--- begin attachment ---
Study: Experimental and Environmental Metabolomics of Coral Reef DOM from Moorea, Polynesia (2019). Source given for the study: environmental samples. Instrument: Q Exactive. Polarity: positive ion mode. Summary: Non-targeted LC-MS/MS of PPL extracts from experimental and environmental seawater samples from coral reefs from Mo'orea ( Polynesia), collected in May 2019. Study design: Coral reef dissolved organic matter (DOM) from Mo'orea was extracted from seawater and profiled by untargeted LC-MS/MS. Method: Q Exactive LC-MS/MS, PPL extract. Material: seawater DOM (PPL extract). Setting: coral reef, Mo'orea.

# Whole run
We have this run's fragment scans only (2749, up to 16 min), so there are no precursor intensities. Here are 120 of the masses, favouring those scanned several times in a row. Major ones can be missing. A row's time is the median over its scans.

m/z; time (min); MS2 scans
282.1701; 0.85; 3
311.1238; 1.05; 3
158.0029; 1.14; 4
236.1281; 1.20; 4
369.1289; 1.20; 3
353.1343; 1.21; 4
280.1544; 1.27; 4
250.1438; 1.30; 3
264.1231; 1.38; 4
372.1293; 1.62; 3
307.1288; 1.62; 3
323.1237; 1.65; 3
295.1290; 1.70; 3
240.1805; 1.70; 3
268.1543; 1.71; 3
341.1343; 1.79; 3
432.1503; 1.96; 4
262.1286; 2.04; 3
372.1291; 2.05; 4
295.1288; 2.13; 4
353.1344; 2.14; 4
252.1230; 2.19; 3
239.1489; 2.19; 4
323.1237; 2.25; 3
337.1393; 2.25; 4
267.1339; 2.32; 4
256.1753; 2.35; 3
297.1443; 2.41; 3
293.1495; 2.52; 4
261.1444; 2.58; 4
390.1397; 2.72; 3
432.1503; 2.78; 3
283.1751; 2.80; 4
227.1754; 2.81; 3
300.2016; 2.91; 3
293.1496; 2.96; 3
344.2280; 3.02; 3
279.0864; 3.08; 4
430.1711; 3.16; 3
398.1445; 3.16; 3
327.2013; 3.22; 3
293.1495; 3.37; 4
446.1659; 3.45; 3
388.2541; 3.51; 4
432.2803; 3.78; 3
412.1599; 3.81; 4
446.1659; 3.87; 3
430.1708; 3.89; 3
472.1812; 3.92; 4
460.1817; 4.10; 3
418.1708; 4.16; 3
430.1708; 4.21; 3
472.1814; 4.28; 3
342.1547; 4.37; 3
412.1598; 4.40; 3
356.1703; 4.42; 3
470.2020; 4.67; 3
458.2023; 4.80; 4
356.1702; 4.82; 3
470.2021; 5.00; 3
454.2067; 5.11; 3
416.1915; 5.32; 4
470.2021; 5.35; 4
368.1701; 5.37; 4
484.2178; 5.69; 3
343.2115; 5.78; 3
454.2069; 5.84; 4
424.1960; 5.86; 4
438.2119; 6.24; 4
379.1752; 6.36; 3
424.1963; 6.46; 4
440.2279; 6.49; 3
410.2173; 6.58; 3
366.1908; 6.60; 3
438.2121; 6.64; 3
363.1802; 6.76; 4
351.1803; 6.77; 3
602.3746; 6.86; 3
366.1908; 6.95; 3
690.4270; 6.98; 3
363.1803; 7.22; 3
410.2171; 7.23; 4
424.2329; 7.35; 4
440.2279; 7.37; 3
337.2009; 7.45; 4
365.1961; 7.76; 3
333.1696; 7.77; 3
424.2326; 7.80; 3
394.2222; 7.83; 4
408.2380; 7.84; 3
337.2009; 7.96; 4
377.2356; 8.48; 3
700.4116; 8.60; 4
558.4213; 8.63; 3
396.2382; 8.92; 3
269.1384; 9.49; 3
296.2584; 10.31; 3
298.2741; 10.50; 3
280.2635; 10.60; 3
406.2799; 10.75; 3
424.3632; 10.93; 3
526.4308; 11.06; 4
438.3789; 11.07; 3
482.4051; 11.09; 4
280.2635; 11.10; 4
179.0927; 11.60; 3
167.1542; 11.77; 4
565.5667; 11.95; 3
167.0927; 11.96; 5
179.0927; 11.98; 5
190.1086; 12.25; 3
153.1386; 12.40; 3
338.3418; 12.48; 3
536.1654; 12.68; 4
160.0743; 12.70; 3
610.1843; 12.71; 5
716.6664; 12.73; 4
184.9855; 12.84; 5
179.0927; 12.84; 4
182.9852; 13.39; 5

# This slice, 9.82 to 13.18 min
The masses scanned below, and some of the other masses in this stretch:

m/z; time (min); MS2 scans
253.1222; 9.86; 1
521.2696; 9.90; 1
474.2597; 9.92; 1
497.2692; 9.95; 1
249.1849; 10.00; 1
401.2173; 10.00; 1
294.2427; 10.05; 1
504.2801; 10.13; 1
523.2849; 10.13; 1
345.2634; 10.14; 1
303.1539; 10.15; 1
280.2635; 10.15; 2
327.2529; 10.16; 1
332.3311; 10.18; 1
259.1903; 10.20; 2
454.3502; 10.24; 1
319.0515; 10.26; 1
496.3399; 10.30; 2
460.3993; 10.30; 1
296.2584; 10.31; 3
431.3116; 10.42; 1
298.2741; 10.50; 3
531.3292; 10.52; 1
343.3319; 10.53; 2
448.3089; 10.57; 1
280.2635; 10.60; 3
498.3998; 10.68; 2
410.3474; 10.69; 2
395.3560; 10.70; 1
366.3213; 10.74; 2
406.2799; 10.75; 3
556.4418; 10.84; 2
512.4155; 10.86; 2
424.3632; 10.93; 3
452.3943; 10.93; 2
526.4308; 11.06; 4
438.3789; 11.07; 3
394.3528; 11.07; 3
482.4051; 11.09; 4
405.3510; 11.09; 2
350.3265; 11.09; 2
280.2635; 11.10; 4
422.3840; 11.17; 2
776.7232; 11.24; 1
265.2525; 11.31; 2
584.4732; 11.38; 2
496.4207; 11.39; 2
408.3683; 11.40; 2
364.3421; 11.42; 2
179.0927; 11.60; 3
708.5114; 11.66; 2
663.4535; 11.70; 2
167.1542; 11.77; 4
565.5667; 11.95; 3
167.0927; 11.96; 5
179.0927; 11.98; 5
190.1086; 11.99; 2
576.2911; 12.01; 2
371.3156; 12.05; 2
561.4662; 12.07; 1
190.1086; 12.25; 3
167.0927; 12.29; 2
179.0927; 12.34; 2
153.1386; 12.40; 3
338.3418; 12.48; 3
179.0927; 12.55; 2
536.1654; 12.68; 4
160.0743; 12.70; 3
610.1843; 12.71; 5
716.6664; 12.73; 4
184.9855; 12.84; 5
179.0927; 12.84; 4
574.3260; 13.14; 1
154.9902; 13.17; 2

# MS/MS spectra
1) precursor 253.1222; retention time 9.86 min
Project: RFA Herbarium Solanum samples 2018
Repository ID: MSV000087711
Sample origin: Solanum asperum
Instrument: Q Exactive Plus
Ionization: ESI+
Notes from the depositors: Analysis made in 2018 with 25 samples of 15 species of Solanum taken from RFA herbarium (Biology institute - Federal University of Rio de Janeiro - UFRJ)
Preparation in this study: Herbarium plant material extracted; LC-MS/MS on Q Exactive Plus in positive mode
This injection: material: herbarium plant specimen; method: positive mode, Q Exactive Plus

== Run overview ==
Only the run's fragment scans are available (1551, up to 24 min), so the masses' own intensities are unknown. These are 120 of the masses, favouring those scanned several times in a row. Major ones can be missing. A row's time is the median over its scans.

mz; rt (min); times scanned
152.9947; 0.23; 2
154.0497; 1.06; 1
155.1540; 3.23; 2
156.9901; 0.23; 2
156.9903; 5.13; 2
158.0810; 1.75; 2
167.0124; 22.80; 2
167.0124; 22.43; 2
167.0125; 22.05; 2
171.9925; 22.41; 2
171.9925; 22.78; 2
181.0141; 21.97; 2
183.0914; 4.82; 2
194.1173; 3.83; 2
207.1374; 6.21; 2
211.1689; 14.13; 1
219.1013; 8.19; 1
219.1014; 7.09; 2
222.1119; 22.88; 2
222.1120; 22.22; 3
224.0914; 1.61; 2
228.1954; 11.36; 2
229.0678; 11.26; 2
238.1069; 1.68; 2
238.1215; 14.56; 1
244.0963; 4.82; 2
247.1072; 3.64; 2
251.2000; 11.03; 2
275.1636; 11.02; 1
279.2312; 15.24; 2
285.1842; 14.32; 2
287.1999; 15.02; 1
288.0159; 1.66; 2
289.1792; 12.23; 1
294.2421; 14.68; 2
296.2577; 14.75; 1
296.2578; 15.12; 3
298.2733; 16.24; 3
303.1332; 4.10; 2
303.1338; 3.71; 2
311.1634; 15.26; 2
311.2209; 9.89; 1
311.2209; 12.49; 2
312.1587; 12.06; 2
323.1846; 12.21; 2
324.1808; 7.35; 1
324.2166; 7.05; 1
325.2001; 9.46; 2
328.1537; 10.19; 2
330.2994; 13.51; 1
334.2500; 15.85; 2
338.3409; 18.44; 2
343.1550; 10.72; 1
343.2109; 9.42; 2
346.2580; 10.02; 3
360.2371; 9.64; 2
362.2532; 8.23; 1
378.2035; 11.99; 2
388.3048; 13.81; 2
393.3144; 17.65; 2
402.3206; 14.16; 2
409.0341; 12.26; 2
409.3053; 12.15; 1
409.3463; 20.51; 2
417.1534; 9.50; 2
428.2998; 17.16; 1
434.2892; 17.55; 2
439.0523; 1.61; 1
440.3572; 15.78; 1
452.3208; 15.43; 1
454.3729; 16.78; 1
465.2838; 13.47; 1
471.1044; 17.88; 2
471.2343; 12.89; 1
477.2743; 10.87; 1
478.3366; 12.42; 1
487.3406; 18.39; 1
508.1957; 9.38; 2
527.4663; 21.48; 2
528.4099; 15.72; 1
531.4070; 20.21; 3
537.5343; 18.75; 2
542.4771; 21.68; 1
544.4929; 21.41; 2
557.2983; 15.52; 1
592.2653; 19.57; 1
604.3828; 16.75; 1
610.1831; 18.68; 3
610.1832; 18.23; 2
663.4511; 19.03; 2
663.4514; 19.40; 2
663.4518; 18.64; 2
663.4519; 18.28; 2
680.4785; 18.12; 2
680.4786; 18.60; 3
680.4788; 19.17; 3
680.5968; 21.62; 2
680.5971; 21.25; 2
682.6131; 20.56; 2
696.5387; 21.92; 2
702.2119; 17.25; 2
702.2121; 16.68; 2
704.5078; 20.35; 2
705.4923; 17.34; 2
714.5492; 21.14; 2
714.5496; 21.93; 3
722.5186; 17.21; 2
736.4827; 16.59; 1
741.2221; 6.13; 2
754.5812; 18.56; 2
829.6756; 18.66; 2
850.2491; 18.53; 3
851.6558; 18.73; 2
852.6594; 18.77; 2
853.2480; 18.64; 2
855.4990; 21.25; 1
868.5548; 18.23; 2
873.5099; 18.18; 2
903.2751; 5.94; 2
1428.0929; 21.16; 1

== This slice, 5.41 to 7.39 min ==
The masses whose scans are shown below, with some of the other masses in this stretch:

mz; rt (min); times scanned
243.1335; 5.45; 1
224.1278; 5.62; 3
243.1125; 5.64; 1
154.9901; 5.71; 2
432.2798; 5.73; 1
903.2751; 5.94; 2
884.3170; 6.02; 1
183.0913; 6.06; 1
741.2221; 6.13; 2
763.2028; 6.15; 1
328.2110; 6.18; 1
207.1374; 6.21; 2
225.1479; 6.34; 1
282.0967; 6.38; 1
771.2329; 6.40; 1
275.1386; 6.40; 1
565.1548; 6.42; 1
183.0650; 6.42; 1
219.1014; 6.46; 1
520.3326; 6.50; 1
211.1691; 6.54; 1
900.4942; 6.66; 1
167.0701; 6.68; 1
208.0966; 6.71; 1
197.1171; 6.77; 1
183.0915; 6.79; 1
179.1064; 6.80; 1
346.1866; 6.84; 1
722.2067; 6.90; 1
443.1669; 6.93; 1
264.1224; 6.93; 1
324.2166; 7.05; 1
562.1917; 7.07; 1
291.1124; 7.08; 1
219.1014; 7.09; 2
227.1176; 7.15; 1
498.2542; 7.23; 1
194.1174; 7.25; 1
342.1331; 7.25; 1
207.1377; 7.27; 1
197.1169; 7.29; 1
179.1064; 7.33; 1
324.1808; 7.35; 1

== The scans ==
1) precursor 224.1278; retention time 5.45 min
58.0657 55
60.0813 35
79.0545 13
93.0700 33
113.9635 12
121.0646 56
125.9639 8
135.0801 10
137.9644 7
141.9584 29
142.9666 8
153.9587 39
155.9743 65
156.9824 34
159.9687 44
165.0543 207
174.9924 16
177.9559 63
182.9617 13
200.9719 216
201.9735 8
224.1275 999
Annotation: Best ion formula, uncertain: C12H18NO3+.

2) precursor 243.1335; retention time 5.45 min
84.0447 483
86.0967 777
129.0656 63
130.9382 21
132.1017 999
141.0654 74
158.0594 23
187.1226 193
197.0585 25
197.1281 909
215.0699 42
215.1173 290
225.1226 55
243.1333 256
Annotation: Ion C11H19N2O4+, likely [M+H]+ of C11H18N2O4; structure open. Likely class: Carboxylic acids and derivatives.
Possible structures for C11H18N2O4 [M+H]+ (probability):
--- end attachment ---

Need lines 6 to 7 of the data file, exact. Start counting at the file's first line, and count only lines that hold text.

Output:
311.1238; 1.05; 3
158.0029; 1.14; 4